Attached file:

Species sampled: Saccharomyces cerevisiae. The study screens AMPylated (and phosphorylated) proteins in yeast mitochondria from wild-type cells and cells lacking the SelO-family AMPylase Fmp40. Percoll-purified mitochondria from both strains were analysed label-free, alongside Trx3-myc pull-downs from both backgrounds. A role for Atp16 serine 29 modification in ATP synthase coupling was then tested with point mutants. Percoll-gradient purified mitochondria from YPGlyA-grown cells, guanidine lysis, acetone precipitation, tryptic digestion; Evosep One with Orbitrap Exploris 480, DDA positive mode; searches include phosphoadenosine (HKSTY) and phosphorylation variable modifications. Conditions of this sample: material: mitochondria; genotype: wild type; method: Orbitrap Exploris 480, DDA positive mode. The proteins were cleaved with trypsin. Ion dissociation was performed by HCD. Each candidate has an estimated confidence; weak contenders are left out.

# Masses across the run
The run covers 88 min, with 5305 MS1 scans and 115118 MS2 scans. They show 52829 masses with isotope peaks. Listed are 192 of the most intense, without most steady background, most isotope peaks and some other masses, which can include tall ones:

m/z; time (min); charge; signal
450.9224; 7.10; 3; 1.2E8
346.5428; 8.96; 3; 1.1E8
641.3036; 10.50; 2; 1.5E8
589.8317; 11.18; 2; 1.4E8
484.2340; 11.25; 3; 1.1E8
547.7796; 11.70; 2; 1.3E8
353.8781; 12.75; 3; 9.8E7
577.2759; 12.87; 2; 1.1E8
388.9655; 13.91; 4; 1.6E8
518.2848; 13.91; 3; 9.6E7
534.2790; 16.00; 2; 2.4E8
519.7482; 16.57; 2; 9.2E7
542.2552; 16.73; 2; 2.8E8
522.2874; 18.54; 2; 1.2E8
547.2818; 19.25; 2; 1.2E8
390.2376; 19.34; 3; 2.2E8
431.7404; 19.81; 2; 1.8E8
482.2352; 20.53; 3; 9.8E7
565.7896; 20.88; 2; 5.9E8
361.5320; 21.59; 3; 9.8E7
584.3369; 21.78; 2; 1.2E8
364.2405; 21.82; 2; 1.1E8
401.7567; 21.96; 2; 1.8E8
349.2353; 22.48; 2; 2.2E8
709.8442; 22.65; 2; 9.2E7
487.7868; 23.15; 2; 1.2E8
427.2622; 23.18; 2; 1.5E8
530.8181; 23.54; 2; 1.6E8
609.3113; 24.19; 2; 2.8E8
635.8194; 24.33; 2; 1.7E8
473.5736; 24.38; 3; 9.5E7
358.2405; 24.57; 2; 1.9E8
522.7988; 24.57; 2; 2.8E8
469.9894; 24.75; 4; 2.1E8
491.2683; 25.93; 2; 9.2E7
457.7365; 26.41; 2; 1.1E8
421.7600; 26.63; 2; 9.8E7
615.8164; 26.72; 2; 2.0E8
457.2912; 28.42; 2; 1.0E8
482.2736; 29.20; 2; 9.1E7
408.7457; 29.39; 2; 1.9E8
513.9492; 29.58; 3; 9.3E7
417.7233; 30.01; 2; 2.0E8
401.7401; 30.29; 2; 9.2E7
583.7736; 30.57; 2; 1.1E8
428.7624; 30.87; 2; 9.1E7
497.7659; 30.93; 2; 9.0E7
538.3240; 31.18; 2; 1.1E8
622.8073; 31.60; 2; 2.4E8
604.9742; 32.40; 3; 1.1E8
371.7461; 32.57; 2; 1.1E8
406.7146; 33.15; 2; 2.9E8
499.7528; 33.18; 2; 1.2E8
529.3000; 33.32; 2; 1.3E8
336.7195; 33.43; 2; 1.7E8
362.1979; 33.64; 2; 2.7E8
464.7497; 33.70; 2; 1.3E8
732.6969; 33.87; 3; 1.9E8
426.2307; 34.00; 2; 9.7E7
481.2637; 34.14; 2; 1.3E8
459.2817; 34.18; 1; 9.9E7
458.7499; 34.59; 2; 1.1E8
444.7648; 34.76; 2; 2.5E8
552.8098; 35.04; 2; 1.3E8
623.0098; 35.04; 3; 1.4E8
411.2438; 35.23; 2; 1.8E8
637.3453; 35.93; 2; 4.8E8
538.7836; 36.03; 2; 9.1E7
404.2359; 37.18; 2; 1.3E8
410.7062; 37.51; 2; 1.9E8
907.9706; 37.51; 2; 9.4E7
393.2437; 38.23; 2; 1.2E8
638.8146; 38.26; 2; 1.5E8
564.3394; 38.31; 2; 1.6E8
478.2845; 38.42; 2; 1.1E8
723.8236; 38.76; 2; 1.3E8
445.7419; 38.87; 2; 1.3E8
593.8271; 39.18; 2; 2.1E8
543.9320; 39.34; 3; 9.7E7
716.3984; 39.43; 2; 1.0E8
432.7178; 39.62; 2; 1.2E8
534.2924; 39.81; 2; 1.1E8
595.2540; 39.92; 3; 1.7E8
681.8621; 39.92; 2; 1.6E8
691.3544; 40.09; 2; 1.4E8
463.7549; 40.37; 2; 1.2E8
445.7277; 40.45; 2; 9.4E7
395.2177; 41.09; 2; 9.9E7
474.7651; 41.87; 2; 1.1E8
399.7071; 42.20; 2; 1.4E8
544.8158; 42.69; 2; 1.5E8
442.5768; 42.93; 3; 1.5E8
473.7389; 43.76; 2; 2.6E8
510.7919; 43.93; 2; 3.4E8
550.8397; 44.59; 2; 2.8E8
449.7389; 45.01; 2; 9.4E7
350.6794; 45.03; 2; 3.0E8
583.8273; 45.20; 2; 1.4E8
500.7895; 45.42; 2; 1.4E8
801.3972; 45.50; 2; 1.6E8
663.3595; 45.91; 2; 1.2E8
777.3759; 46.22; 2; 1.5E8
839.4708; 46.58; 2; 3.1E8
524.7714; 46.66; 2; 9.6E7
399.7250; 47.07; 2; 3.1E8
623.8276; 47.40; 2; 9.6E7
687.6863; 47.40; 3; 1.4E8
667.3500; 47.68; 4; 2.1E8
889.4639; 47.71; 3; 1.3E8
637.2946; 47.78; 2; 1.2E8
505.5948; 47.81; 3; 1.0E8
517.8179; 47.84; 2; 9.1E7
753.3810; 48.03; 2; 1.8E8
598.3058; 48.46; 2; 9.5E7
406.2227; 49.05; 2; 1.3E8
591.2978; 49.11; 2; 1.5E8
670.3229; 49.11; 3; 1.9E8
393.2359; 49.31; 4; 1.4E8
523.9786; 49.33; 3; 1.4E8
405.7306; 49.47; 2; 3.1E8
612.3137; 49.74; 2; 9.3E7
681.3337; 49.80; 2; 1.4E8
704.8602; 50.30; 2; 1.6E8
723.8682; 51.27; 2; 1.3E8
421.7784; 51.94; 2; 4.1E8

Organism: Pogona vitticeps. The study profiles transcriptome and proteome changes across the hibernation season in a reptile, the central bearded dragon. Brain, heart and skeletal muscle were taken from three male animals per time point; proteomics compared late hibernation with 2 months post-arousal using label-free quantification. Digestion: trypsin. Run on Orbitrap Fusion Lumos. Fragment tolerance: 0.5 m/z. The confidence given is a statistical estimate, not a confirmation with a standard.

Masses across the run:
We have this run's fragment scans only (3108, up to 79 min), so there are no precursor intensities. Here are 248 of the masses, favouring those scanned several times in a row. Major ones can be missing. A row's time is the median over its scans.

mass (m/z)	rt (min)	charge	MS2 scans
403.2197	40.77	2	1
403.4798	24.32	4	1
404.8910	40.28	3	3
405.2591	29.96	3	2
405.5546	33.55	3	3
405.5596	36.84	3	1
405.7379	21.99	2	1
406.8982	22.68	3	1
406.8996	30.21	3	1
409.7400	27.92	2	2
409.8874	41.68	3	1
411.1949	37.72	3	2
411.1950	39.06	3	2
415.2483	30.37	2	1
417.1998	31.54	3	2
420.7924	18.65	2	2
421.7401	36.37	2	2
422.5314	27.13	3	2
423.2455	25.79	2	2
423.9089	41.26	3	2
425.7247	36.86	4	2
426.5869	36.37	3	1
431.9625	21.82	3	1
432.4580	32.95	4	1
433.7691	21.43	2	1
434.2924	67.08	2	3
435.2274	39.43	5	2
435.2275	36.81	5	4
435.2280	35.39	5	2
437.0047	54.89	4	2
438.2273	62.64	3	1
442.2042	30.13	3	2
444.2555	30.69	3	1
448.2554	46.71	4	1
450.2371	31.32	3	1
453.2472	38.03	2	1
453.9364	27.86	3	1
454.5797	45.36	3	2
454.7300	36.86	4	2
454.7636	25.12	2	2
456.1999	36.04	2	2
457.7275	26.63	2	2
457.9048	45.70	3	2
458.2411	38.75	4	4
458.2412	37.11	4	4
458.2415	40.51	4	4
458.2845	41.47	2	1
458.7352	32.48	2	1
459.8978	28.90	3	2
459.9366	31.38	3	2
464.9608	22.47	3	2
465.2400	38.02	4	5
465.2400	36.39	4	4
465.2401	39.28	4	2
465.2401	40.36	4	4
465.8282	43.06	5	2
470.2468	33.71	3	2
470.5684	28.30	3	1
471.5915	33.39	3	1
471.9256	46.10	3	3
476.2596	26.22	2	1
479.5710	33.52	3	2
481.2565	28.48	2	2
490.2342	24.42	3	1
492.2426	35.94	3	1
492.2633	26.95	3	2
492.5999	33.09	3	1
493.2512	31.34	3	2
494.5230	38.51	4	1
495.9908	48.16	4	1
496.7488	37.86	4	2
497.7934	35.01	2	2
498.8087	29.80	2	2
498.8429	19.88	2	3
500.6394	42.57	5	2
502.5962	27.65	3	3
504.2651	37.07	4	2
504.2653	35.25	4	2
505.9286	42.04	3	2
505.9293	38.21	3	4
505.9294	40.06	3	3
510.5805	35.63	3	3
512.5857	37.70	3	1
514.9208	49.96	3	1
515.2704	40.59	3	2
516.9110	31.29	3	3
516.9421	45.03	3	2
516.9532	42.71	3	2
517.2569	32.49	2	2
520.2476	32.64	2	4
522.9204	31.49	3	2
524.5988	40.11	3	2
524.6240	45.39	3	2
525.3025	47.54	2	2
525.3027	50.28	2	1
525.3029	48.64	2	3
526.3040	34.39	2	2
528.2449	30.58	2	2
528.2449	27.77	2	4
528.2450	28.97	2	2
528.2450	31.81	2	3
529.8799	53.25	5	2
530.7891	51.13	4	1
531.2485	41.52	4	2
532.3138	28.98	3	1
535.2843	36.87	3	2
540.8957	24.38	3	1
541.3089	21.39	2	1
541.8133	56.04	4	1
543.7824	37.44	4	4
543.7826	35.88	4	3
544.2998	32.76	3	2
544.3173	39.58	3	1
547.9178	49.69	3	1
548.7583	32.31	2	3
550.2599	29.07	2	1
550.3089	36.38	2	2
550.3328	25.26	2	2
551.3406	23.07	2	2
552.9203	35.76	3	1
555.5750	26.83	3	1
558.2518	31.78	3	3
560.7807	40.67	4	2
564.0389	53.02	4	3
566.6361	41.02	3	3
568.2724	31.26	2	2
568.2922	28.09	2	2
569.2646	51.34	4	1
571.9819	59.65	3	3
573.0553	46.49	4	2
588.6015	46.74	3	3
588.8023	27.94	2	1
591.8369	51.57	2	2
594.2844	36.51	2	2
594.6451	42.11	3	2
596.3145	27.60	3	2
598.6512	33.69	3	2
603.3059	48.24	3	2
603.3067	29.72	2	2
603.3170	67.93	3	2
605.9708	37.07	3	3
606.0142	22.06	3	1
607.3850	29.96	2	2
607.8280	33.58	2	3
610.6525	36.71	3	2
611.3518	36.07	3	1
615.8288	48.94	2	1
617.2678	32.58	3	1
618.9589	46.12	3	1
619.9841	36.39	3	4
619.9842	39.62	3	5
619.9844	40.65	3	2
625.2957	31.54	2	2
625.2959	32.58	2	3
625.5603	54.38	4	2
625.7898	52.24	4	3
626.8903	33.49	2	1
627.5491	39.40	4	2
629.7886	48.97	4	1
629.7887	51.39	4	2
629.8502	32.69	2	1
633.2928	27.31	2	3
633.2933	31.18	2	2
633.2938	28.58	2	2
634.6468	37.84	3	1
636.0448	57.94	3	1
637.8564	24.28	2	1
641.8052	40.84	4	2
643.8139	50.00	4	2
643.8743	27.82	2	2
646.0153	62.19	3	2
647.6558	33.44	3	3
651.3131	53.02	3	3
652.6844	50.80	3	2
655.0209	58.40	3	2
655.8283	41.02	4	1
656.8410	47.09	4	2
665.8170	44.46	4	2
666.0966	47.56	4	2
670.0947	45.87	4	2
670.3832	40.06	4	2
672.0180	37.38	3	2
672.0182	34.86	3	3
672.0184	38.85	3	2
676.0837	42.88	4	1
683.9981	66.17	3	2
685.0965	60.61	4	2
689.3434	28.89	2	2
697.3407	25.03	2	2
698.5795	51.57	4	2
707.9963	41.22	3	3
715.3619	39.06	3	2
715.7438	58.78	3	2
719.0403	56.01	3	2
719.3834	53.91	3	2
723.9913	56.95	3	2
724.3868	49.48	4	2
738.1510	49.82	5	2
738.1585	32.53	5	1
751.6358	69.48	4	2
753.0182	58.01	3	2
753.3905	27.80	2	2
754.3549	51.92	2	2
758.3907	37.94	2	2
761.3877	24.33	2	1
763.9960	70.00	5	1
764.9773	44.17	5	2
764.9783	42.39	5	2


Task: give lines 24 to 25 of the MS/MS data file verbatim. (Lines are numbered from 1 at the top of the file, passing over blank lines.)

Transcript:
361.5320; 21.59; 3; 9.8E7
584.3369; 21.78; 2; 1.2E8